Every new movie needs a catchy title, but in this case, I am happy that this is not a biography of my personal life. My last five years in the modern day cannabis industry, however, have read like a bad Hollywood script. While I wish I could just turn the television off and walk away from this insanity, I am constantly reminded why I keep putting myself in these bad relationships: It has always been about the cannabis plant, its potential, and the lives it has already changed.
It was 1997 in California where I got my start in medical cannabis under the Compassionate Care Act or Prop 215. My best friend’s mom had multiple sclerosis. She was at the stage of her illness where her ability to inhale was severely minimized so we started making edibles for her. No medication she had ever tried had relieved her of her constant bodily pain and discomfort until ingesting cannabis.
To this day, though she is no longer with us, I can still hear her saying after eating a brownie, “I feel no pain” with a big smile on her face. This is why I got into the cannabis industry!
Outlaws and pioneers
The early years were a mix of having a hobby and being an ‘outlaw’ in the eyes of the federal government. No matter how many people I had in my Prop 215 collective or how many plants I could justify growing, I was at the mercy of never knowing what the next day held for me.
My partner and I spent countless hours setting up a protection grid to make sure we didn’t become another statistic among the uptick of unjust busts. My burgeoning network of industry friends was my best resource for protection and staying informed. This community-based approach was the foundation of our industry. Even today I remain friends with many of those early growers.
Like myself, I have also witnessed their challenges as the industry changed to a recreational model. With all of these new partnerships, new marriages, a blending of ethos, a few worked, but many more ended in divorce. It’s an unfortunate trend that has been manifesting regularly.
Re-entering with new energy
After taking a break from cultivation for a few years, I hit the reset button in the end of 2015 and got back into the industry on the sales and distribution side of things. My first relationship was like dating again when you have been on the side-lines for a while. It was exciting, nerve-racking and energizing.
Your whole outlook on life changes in those initial months until the early glow inevitably starts to fade. That’s about the time in most relationships where you see the real deal in front of you and no longer the facade. In this case, when money started disappearing and everyone started playing the blame game, the beginning of the end manifested. This one crashed and burned quickly and signaled my first divorce and the business’ consequential funeral.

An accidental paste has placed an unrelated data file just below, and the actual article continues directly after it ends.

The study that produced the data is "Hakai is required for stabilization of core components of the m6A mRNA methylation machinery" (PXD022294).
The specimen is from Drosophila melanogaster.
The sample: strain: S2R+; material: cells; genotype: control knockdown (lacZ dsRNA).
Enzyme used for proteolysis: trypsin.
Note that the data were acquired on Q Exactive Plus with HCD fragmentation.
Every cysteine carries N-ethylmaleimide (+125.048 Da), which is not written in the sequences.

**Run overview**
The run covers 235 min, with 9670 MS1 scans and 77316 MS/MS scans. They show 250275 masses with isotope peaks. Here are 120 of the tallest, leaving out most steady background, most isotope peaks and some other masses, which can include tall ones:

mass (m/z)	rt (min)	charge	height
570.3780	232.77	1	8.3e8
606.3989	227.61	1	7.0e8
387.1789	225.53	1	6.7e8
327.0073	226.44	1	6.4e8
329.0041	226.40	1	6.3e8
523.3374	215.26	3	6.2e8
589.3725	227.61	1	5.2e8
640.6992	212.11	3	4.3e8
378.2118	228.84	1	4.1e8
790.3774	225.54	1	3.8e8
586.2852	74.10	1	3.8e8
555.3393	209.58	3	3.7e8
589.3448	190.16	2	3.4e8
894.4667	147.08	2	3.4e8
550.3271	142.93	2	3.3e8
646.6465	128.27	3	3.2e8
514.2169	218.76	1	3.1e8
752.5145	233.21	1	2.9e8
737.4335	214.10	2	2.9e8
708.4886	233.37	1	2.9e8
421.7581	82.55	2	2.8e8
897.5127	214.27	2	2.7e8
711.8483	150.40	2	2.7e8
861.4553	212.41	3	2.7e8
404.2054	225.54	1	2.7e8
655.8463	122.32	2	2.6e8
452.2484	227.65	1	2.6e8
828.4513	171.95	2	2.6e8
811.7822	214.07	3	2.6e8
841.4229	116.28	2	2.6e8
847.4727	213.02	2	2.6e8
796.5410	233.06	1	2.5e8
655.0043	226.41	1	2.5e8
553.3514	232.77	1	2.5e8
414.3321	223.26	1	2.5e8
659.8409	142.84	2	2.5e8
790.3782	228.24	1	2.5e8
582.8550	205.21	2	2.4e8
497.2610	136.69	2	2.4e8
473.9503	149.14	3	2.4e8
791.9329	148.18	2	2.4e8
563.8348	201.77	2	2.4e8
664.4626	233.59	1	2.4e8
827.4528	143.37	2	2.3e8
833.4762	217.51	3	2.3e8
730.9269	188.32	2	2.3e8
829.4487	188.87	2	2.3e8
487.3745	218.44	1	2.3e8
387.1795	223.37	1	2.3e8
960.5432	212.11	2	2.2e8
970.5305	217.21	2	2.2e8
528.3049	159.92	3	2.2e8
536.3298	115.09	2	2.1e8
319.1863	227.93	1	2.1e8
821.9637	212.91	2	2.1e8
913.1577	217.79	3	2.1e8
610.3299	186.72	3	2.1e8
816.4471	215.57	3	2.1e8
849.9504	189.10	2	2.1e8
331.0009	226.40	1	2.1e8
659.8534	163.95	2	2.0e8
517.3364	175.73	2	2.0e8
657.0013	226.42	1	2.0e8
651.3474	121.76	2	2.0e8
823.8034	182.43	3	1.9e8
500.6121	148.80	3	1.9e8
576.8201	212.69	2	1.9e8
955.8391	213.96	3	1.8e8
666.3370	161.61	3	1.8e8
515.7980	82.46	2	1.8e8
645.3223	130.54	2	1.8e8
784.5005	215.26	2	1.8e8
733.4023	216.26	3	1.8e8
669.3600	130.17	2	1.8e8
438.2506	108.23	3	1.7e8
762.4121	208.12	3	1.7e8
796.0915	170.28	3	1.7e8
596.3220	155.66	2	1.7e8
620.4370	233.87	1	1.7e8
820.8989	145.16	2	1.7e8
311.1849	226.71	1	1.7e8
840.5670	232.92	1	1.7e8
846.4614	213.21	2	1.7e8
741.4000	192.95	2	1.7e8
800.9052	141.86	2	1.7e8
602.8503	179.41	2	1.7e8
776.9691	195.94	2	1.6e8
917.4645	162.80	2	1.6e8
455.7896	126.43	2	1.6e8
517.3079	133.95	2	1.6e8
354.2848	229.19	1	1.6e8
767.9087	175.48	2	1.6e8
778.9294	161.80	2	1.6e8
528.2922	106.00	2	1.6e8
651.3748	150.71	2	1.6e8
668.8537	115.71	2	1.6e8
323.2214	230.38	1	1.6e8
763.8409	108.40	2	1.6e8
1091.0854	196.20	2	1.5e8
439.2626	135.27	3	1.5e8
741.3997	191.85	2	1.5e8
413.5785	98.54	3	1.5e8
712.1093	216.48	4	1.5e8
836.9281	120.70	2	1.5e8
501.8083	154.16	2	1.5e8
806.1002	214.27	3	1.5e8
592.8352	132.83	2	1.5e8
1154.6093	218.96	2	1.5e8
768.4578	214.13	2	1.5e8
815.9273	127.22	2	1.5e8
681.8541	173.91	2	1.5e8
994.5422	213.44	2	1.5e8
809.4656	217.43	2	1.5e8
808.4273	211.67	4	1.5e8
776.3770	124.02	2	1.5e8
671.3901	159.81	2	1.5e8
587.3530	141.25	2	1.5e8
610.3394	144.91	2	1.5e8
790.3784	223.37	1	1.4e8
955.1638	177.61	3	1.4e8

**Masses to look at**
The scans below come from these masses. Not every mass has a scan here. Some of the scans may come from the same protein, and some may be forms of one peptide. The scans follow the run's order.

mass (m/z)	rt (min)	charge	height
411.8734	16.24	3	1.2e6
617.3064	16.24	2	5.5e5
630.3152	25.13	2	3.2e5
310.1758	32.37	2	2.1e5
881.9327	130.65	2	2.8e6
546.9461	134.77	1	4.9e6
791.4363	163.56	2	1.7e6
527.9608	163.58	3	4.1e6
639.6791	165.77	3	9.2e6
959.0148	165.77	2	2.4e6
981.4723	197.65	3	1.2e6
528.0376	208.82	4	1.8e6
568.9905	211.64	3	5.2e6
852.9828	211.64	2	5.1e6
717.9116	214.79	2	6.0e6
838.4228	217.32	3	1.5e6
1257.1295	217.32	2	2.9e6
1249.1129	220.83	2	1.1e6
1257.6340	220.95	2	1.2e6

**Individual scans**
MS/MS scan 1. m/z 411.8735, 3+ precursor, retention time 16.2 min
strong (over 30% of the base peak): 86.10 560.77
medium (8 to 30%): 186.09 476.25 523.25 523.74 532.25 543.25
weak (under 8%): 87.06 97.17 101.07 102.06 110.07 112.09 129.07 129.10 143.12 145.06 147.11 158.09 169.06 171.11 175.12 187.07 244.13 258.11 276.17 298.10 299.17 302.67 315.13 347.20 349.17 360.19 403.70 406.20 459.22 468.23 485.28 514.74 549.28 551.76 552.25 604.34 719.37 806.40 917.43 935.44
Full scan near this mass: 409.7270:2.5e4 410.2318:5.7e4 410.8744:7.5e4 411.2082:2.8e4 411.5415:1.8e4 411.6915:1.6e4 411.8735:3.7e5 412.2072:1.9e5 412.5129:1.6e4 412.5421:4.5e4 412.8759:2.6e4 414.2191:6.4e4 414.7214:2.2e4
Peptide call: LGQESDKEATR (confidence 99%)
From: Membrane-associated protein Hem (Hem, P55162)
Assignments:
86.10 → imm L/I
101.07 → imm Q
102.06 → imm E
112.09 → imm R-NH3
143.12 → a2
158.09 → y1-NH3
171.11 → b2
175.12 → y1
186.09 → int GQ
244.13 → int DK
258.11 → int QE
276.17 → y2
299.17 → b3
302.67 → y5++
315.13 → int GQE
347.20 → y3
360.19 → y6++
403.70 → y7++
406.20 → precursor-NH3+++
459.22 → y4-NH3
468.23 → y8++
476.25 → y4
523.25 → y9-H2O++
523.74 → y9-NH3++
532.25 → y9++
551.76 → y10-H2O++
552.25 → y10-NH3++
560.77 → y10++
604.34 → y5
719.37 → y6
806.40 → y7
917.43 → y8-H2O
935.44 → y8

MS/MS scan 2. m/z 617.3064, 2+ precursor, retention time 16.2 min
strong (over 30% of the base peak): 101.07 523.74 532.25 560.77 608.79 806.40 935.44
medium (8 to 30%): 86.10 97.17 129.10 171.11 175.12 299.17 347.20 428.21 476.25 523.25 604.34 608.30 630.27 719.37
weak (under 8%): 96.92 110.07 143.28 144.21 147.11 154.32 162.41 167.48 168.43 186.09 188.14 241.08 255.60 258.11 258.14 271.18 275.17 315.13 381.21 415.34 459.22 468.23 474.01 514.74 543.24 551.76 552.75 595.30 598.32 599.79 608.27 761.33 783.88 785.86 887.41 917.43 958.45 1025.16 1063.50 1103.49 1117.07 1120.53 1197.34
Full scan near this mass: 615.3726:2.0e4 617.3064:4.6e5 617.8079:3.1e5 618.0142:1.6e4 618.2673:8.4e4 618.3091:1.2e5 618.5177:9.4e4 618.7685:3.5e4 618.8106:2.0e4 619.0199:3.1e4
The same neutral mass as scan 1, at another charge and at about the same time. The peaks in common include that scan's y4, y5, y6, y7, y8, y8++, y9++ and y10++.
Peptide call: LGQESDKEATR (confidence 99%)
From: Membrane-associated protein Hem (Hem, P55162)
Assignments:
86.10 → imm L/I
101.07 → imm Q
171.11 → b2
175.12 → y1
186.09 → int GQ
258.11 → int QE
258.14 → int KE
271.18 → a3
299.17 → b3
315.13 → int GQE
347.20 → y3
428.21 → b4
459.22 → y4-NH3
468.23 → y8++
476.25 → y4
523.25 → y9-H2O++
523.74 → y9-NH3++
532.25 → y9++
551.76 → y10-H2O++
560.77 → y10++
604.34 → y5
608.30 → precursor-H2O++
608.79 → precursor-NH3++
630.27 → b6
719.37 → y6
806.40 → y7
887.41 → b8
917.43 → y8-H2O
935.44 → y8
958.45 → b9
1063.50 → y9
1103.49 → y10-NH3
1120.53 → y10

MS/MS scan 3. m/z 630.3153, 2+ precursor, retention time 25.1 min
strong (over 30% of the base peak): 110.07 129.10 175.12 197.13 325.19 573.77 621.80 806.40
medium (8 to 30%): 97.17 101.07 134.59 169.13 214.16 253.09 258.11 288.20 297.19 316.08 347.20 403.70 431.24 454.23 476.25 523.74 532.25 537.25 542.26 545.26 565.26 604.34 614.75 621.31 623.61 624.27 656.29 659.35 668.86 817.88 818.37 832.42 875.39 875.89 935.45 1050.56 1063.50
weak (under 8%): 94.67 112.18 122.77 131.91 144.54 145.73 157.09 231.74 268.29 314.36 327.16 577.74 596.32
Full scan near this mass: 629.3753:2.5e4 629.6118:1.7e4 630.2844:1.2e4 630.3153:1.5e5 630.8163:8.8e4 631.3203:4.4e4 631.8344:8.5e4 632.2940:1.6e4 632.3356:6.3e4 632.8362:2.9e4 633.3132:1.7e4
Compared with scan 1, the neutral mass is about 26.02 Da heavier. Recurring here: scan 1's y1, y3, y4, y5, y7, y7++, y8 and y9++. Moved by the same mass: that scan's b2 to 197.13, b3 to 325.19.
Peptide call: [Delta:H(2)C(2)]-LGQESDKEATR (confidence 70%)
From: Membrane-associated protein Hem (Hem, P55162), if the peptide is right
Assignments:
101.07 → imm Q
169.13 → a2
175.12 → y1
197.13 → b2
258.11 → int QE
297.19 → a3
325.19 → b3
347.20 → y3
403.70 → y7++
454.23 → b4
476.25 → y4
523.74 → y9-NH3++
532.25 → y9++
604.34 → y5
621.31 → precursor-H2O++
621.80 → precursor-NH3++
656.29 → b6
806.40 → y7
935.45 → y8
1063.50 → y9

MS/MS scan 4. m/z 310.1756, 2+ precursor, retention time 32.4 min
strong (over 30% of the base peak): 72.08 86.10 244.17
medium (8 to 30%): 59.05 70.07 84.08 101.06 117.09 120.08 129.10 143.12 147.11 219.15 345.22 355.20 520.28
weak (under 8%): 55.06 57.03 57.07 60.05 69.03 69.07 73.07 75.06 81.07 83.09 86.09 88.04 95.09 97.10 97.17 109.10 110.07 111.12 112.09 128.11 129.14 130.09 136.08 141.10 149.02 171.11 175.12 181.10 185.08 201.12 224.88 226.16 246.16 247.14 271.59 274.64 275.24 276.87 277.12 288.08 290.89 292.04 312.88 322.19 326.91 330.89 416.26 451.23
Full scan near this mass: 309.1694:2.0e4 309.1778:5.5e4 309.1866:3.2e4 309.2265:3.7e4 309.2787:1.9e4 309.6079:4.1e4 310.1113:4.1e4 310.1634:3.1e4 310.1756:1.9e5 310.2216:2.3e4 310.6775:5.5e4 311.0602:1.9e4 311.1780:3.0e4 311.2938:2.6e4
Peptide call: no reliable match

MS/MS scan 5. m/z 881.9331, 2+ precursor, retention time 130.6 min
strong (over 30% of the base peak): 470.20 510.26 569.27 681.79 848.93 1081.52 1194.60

From community to corporation
My next two relationships were akin to attending corporate boot camp. While I was excited to join well funded companies, it became evident fairly quickly that money doesn’t buy you success.
With a combination of mismanagement, exceptional and unnecessary expenditures, a complete lack of industry understanding along with a culture of mistrust and poor leadership, these companies were destined to become footnotes in the annals of what not to do when launching a business.
While these relationships ended amicably they were painful nonetheless. Ultimately these breakups left me disillusioned to find that the modern day cannabis industry had changed so dramatically from the community-based approach I had always known.
Balance through quality leadership
This isn’t to say the corporation itself is inherently bad. The trick is to find the balance between its organizational value and the passion that drove the early visionaries.
In my experience, the most effective strategy to achieve this balance is through quality leadership. Many executives who jumped into the cannabis industry were looking to replicate prior successes they’d had in other industries. Most were not equipped to deal with the ever-changing landscape and unpredictability of the new legal cannabis industry.
The default solution was to throw money around like it was free. Excess loomed large, coffers dried up, turnover was rampant and companies began dropping like flies. The rare few companies who did see the light and kept things tight and focused were the ones who didn’t have to go through the dreaded corporate restructuring.
This can be the soulless part of the realities of business life, but there are ways to do it with empathy or avoid it altogether in the first place.
Working together towards a common goal
As the stewards of our industry, it’s our job to take the best of what the corporate world has to offer, invest in people, build trust and effective communication, foster empathy and humility, and reward vision and perseverance.
Nobody has all the answers. There will be mistakes, but the value is in how quickly you can identify the problem, learn from it, find a solution, pivot and move on. When you have a team that at its core is always working together towards a common goal, you have the ingredients for a winning relationship and ultimate success.